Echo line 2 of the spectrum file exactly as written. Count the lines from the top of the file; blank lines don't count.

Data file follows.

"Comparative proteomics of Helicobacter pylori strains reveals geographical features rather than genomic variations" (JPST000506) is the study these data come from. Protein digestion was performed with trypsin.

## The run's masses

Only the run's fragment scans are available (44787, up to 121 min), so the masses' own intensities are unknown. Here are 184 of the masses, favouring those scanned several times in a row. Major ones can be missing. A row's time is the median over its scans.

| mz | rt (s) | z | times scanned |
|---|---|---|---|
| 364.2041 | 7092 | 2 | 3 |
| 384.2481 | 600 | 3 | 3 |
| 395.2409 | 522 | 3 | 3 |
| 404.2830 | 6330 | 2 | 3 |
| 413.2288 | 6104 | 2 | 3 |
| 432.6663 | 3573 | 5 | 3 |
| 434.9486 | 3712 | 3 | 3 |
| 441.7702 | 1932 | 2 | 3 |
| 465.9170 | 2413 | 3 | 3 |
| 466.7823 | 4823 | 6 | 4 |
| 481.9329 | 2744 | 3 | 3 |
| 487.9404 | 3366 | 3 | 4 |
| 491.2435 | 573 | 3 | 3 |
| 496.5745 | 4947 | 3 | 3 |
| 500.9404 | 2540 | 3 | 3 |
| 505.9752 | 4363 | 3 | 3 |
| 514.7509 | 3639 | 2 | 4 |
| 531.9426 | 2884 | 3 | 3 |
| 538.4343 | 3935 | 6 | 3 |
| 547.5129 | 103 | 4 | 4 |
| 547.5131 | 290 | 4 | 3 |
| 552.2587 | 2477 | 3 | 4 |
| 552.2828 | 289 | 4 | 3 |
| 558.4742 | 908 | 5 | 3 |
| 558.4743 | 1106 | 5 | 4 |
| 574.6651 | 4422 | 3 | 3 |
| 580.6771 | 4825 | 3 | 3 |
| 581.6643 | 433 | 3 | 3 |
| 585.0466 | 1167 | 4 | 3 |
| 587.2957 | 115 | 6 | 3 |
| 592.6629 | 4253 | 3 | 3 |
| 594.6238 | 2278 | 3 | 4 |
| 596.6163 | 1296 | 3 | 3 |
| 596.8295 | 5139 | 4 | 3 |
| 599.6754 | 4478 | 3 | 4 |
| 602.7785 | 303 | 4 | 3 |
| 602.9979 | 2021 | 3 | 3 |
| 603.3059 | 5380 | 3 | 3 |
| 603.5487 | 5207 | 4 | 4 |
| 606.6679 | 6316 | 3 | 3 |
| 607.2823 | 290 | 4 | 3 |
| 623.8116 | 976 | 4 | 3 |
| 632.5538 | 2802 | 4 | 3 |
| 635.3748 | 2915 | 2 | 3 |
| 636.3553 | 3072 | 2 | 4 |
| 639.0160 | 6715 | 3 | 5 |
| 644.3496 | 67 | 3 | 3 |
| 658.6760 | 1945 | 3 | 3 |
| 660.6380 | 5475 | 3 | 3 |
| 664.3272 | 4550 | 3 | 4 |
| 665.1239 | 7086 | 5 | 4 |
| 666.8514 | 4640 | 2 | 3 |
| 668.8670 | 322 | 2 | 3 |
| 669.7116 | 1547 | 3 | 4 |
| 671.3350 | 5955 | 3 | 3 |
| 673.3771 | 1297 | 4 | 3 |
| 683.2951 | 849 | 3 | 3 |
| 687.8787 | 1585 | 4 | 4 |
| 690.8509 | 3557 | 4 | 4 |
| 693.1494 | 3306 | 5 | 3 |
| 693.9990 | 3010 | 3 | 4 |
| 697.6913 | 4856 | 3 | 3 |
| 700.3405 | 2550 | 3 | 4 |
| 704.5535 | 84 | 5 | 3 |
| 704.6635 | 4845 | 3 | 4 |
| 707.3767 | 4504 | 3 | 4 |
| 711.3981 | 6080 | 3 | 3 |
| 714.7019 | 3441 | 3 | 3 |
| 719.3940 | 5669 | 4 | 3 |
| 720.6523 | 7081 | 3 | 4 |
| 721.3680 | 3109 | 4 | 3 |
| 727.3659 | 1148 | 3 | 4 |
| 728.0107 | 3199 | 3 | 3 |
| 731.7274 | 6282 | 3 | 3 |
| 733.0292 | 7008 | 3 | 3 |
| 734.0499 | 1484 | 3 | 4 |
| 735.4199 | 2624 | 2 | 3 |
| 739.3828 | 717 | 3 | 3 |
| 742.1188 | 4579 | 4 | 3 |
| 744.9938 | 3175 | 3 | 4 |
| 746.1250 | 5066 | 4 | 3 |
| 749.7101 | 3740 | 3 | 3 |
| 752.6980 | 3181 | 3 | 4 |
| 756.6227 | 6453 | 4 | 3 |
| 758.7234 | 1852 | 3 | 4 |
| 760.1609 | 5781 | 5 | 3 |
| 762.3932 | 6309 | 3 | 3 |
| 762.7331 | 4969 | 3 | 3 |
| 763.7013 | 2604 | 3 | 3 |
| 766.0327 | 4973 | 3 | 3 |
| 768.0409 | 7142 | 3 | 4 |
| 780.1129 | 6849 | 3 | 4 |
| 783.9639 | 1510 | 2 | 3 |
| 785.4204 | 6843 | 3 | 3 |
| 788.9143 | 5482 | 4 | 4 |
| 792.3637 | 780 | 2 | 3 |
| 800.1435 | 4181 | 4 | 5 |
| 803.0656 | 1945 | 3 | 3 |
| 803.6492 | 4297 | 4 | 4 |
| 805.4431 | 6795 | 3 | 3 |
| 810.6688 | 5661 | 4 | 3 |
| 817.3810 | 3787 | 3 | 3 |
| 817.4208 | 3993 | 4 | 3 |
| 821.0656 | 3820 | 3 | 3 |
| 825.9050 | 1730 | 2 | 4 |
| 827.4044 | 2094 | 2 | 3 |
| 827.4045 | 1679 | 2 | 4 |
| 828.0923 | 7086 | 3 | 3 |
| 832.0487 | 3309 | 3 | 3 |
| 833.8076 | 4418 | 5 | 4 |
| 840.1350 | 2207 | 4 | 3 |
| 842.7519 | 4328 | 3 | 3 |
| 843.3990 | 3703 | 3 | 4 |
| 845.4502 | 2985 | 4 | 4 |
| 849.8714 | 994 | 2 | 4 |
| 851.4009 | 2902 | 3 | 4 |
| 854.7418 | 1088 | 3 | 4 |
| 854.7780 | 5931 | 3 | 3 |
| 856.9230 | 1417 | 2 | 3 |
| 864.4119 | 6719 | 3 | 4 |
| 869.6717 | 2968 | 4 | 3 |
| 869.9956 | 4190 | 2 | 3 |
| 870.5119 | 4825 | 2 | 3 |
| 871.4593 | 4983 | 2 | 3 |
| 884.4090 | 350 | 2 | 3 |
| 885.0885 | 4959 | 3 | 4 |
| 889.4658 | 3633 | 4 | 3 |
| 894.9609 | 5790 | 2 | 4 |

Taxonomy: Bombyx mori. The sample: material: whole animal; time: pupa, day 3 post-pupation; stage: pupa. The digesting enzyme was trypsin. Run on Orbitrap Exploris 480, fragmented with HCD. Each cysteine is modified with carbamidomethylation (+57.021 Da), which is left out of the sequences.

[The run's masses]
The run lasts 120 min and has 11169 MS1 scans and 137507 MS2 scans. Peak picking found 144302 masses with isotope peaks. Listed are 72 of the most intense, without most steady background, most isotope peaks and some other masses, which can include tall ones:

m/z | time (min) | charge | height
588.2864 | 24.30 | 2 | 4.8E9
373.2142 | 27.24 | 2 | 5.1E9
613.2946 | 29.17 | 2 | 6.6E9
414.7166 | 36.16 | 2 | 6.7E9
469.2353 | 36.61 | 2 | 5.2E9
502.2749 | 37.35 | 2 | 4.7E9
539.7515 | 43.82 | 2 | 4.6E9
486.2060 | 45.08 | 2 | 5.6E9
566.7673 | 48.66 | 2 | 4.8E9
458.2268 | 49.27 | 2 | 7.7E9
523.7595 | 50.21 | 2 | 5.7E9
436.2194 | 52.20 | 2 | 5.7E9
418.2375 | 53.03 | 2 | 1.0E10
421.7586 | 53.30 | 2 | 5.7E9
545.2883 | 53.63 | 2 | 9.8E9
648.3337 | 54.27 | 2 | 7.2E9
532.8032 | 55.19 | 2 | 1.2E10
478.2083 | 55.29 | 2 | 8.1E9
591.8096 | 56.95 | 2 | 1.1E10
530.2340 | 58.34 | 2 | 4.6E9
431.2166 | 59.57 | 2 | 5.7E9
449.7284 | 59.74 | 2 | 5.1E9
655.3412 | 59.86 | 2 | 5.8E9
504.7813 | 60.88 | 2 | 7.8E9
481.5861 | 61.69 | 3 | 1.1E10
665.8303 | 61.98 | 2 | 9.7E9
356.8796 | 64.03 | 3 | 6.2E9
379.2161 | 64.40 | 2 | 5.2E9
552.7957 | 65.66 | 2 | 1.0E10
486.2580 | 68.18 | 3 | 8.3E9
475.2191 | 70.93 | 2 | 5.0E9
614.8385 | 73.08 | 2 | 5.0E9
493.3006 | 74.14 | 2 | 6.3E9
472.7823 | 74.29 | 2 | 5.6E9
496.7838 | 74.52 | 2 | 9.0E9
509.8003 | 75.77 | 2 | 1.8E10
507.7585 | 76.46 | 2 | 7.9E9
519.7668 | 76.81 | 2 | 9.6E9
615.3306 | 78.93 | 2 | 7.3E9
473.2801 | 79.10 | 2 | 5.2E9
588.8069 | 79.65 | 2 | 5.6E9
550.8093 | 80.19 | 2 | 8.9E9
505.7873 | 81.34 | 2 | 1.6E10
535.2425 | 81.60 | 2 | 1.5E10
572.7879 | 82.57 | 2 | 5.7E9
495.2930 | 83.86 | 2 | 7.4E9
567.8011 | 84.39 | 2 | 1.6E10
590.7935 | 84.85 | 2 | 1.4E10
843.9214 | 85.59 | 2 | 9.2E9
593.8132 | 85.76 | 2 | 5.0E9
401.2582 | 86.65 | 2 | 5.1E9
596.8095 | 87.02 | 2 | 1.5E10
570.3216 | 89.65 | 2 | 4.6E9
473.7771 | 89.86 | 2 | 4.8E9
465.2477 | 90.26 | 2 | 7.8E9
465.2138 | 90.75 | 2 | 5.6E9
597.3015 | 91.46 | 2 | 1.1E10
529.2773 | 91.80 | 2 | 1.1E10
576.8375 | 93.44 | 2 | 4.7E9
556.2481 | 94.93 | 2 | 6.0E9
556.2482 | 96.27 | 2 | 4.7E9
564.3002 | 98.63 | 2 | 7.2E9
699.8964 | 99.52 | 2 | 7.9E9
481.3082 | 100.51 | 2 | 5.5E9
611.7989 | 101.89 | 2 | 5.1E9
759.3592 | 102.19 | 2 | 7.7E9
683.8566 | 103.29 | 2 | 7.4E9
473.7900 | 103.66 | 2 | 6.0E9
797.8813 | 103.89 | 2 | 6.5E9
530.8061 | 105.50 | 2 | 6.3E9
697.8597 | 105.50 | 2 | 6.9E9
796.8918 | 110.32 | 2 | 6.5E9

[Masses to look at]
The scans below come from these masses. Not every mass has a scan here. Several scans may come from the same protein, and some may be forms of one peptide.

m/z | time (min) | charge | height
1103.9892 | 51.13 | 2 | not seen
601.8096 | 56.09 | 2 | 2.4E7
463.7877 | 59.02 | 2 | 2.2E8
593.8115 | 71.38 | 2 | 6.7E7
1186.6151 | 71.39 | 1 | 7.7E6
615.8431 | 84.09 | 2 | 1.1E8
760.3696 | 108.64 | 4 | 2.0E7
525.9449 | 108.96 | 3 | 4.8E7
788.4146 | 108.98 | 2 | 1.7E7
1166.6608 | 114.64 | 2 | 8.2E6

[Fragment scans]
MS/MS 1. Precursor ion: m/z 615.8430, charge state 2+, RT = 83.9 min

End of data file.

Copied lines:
## The run's masses